We do not have the New Yorker DVD library (though we do have in the basement a stack of paper copies we regularly prune for mold), but we do have E. B. White’s “Writings from the New Yorker, 1927-1976,” edited by Rebecca M. Dale (HarperPerennial paperback edition published 1991).

The “Talk of the Town” pieces these days only occasionally reach White’s wit or brevity. He often captures a moment of his own time while gazing into some distance, foretelling. A case in point, his May 11, 1929 piece, where he writes: “’Writing is not an occupation,’ writes Sherwood Anderson. ‘When it becomes an occupation a certain amateur spirit is gone out of it. Who wants to lose that?’ Nobody does, replies this semi-pro, sitting here straining at his typewriter.”

Yet today, as the reading crisis spreads its tangential wings to include newspapers pruning peripheral departments, some semi-pro and pro writers are forced back into an amateur spirit.

Where will they go? Continued White: “Nobody does, yet few writers have the courage to buy a country newspaper, or even to quit a city writing job for anything at all. What Mr. Anderson says is pretty true. Some of the best writings of writers, it seems to us, were done before they actually thought of themselves as engaged in producing literature.”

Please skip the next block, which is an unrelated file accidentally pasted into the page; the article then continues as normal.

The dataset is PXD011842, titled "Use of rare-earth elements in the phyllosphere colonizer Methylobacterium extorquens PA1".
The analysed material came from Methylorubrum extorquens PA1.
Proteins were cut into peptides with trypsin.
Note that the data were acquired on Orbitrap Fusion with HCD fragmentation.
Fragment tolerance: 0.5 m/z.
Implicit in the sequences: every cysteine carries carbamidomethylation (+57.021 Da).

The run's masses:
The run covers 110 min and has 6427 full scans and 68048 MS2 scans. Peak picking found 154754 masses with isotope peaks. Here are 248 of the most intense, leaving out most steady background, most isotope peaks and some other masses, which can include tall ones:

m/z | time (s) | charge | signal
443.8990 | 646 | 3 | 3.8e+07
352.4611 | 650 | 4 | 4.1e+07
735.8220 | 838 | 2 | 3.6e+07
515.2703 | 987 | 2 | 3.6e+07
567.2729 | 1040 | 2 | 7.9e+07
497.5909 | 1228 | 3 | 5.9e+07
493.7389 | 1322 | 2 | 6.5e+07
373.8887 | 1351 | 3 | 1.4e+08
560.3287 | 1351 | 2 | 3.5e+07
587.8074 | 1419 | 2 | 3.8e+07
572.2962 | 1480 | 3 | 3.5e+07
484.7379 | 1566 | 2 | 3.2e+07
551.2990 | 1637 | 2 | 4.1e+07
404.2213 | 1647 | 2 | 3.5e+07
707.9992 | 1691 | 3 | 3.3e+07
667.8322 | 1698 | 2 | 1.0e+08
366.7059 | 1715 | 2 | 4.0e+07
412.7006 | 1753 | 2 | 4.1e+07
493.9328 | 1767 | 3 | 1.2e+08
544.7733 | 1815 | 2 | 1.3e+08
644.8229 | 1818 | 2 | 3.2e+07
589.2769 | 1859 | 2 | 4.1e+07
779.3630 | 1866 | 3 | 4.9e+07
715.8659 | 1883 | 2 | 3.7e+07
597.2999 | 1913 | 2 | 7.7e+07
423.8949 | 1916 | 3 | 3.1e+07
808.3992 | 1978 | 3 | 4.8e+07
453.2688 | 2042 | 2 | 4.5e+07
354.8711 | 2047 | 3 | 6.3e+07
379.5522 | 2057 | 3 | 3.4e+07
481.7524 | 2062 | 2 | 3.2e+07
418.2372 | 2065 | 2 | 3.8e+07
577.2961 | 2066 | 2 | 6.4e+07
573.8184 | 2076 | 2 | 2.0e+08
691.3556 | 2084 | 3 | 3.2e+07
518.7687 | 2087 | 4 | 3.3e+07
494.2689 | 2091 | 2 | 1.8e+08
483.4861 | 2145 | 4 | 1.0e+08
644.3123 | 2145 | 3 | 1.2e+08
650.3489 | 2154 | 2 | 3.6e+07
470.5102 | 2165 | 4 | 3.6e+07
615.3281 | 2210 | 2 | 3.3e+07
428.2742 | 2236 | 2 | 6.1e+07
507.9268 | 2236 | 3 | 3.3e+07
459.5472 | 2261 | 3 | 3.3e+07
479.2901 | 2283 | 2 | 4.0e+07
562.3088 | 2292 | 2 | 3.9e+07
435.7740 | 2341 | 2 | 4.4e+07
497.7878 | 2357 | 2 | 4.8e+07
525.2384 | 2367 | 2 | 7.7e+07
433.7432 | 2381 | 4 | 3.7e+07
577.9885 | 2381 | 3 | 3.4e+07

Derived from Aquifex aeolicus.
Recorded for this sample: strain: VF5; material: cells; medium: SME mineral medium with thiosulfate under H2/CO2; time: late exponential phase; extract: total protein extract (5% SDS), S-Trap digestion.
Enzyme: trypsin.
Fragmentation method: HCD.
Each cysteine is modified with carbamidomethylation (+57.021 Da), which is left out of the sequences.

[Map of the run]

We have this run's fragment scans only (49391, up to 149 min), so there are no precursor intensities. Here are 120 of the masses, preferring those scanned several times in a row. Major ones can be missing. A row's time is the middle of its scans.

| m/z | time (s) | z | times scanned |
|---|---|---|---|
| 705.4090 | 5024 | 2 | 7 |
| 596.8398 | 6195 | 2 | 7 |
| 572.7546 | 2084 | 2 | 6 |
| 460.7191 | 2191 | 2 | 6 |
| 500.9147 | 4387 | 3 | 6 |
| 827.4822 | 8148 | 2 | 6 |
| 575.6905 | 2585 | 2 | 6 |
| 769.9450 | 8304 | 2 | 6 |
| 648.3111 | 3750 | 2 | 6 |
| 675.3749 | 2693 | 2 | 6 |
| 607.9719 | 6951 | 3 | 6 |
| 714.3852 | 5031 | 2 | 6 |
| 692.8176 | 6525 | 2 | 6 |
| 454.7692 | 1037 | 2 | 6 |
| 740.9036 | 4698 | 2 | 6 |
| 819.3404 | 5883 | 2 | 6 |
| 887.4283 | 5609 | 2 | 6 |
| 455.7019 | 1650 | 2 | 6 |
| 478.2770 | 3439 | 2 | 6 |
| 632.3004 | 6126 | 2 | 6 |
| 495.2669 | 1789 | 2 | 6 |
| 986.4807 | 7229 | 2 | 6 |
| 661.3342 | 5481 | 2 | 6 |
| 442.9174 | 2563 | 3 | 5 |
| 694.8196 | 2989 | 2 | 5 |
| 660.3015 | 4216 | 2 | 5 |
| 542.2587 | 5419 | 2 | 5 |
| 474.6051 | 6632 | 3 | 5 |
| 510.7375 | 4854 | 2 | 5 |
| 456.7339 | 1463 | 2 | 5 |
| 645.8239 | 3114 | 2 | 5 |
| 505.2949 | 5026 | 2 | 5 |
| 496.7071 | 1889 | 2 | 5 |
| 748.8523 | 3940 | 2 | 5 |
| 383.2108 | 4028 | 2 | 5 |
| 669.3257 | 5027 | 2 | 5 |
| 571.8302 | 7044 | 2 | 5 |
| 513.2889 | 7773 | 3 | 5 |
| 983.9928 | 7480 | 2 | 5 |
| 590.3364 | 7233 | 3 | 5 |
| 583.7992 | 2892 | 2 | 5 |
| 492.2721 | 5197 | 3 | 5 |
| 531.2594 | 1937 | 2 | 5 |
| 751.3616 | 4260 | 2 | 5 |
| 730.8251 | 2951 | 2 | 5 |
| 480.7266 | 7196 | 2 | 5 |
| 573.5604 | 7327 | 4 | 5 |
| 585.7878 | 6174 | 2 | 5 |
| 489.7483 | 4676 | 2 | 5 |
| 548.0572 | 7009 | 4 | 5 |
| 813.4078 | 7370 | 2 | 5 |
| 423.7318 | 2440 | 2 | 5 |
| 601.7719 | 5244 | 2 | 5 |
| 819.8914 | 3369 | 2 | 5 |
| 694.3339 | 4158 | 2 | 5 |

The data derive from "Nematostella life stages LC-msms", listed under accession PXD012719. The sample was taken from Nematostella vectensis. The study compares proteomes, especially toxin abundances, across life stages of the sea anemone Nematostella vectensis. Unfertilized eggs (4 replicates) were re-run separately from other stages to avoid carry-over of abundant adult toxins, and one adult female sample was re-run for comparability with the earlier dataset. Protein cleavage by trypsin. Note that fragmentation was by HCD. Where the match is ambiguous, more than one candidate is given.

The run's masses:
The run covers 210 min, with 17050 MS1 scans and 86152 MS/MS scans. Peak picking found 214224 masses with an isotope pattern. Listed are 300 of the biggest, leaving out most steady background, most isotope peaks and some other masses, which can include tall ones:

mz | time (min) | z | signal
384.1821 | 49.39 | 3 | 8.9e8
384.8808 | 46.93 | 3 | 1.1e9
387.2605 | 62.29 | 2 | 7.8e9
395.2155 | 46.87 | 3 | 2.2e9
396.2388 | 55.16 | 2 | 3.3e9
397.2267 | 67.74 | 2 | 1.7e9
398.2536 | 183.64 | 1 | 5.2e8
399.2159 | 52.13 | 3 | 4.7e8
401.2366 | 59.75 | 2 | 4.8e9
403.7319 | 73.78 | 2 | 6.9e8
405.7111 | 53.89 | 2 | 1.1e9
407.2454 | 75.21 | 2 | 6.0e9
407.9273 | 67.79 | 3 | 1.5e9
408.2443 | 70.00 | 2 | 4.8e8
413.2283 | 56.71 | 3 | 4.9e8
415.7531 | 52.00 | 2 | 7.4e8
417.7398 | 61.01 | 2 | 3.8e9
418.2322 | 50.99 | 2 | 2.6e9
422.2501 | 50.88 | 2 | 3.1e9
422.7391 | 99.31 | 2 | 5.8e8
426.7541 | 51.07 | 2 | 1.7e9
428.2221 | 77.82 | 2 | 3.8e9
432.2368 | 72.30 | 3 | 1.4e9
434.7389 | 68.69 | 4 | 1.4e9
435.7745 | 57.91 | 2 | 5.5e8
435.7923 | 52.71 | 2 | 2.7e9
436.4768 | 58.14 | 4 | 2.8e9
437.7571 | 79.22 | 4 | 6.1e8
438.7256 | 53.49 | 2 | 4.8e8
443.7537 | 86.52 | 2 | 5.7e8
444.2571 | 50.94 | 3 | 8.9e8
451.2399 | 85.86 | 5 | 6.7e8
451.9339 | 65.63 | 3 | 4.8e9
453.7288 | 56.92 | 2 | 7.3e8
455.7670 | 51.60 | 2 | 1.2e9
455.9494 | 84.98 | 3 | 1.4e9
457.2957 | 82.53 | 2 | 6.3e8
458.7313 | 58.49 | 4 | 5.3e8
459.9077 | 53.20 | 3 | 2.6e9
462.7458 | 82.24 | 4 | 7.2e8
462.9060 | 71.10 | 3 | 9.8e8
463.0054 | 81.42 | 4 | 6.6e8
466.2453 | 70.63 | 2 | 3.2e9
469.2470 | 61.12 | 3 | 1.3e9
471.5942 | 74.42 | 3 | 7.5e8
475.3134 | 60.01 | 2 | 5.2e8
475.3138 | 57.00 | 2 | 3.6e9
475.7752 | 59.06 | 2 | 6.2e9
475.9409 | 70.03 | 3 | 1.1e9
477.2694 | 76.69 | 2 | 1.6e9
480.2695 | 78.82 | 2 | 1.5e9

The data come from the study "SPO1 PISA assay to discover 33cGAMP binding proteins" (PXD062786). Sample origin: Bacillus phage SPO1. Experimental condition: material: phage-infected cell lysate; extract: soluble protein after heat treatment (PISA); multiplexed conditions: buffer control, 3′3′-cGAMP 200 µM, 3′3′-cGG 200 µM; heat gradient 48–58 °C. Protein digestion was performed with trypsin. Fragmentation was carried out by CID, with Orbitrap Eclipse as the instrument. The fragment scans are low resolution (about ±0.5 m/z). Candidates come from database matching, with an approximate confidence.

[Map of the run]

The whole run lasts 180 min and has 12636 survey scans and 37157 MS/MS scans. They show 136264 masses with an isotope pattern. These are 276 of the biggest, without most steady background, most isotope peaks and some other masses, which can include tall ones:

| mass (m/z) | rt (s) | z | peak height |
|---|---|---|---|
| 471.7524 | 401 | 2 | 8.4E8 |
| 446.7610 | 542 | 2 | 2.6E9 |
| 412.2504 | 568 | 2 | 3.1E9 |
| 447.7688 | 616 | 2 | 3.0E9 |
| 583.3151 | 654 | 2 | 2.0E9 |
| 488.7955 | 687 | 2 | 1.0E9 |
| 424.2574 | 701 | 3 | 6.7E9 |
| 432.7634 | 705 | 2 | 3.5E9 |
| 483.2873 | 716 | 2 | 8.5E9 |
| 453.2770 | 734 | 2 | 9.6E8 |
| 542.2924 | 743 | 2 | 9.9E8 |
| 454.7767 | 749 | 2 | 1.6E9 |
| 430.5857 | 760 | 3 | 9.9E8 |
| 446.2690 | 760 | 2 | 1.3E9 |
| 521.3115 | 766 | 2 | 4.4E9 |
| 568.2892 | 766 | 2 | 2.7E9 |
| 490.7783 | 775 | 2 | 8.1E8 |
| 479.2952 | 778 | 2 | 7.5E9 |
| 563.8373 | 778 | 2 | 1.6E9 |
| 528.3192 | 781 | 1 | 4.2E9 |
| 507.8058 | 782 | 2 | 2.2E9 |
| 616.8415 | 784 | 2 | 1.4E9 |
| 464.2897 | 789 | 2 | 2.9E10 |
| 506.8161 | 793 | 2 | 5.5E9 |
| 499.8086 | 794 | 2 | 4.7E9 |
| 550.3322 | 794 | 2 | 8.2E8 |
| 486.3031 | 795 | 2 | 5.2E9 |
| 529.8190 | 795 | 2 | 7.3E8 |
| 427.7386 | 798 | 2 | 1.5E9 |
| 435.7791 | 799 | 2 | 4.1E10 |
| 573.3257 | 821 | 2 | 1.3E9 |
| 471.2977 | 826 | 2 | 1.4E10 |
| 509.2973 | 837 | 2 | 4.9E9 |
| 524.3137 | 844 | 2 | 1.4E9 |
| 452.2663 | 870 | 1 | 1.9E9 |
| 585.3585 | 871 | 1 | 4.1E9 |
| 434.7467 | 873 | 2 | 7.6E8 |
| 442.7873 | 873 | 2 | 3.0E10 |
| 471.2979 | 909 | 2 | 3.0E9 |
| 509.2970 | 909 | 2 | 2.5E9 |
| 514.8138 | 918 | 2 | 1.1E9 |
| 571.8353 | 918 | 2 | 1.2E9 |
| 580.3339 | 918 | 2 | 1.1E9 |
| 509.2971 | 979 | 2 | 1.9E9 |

Or before, in other words, they thought of themselves as real writers at all. One blogs in the hopes the amateur spirit will prevail, painfully aware that blogging also makes it easier, as White later said, “for persons who are not artists and writers to continue the happy pretence” (May 21, 1938).

But it’s not only to gain even amateur status that we might entertain the doubtful purposes of writing – for self or for others; it’s because even though we know full well we’ll never play right field for the Dodgers, we still enjoy shagging balls in the back-yard; we will still ride a skateboard down the hill, though of course we are no Tony Hawk, as our spouse reminds us, shouting she’s not taking us to emergency when we fall; and though we could never follow “Da Bull” into the big waves, when we’re back in El Porto, we’ll always paddle out for a small one.

Whatever happens to the pros, this amateur writing spirit hopefully encouraged and evidenced in the best blogging, whether pretence or preface, may enable those who agree that writing is learned while writing, and in no other way, to find a subject, knowing that subjects often reveal themselves only once we’ve made the commitment marked by a few hundred words.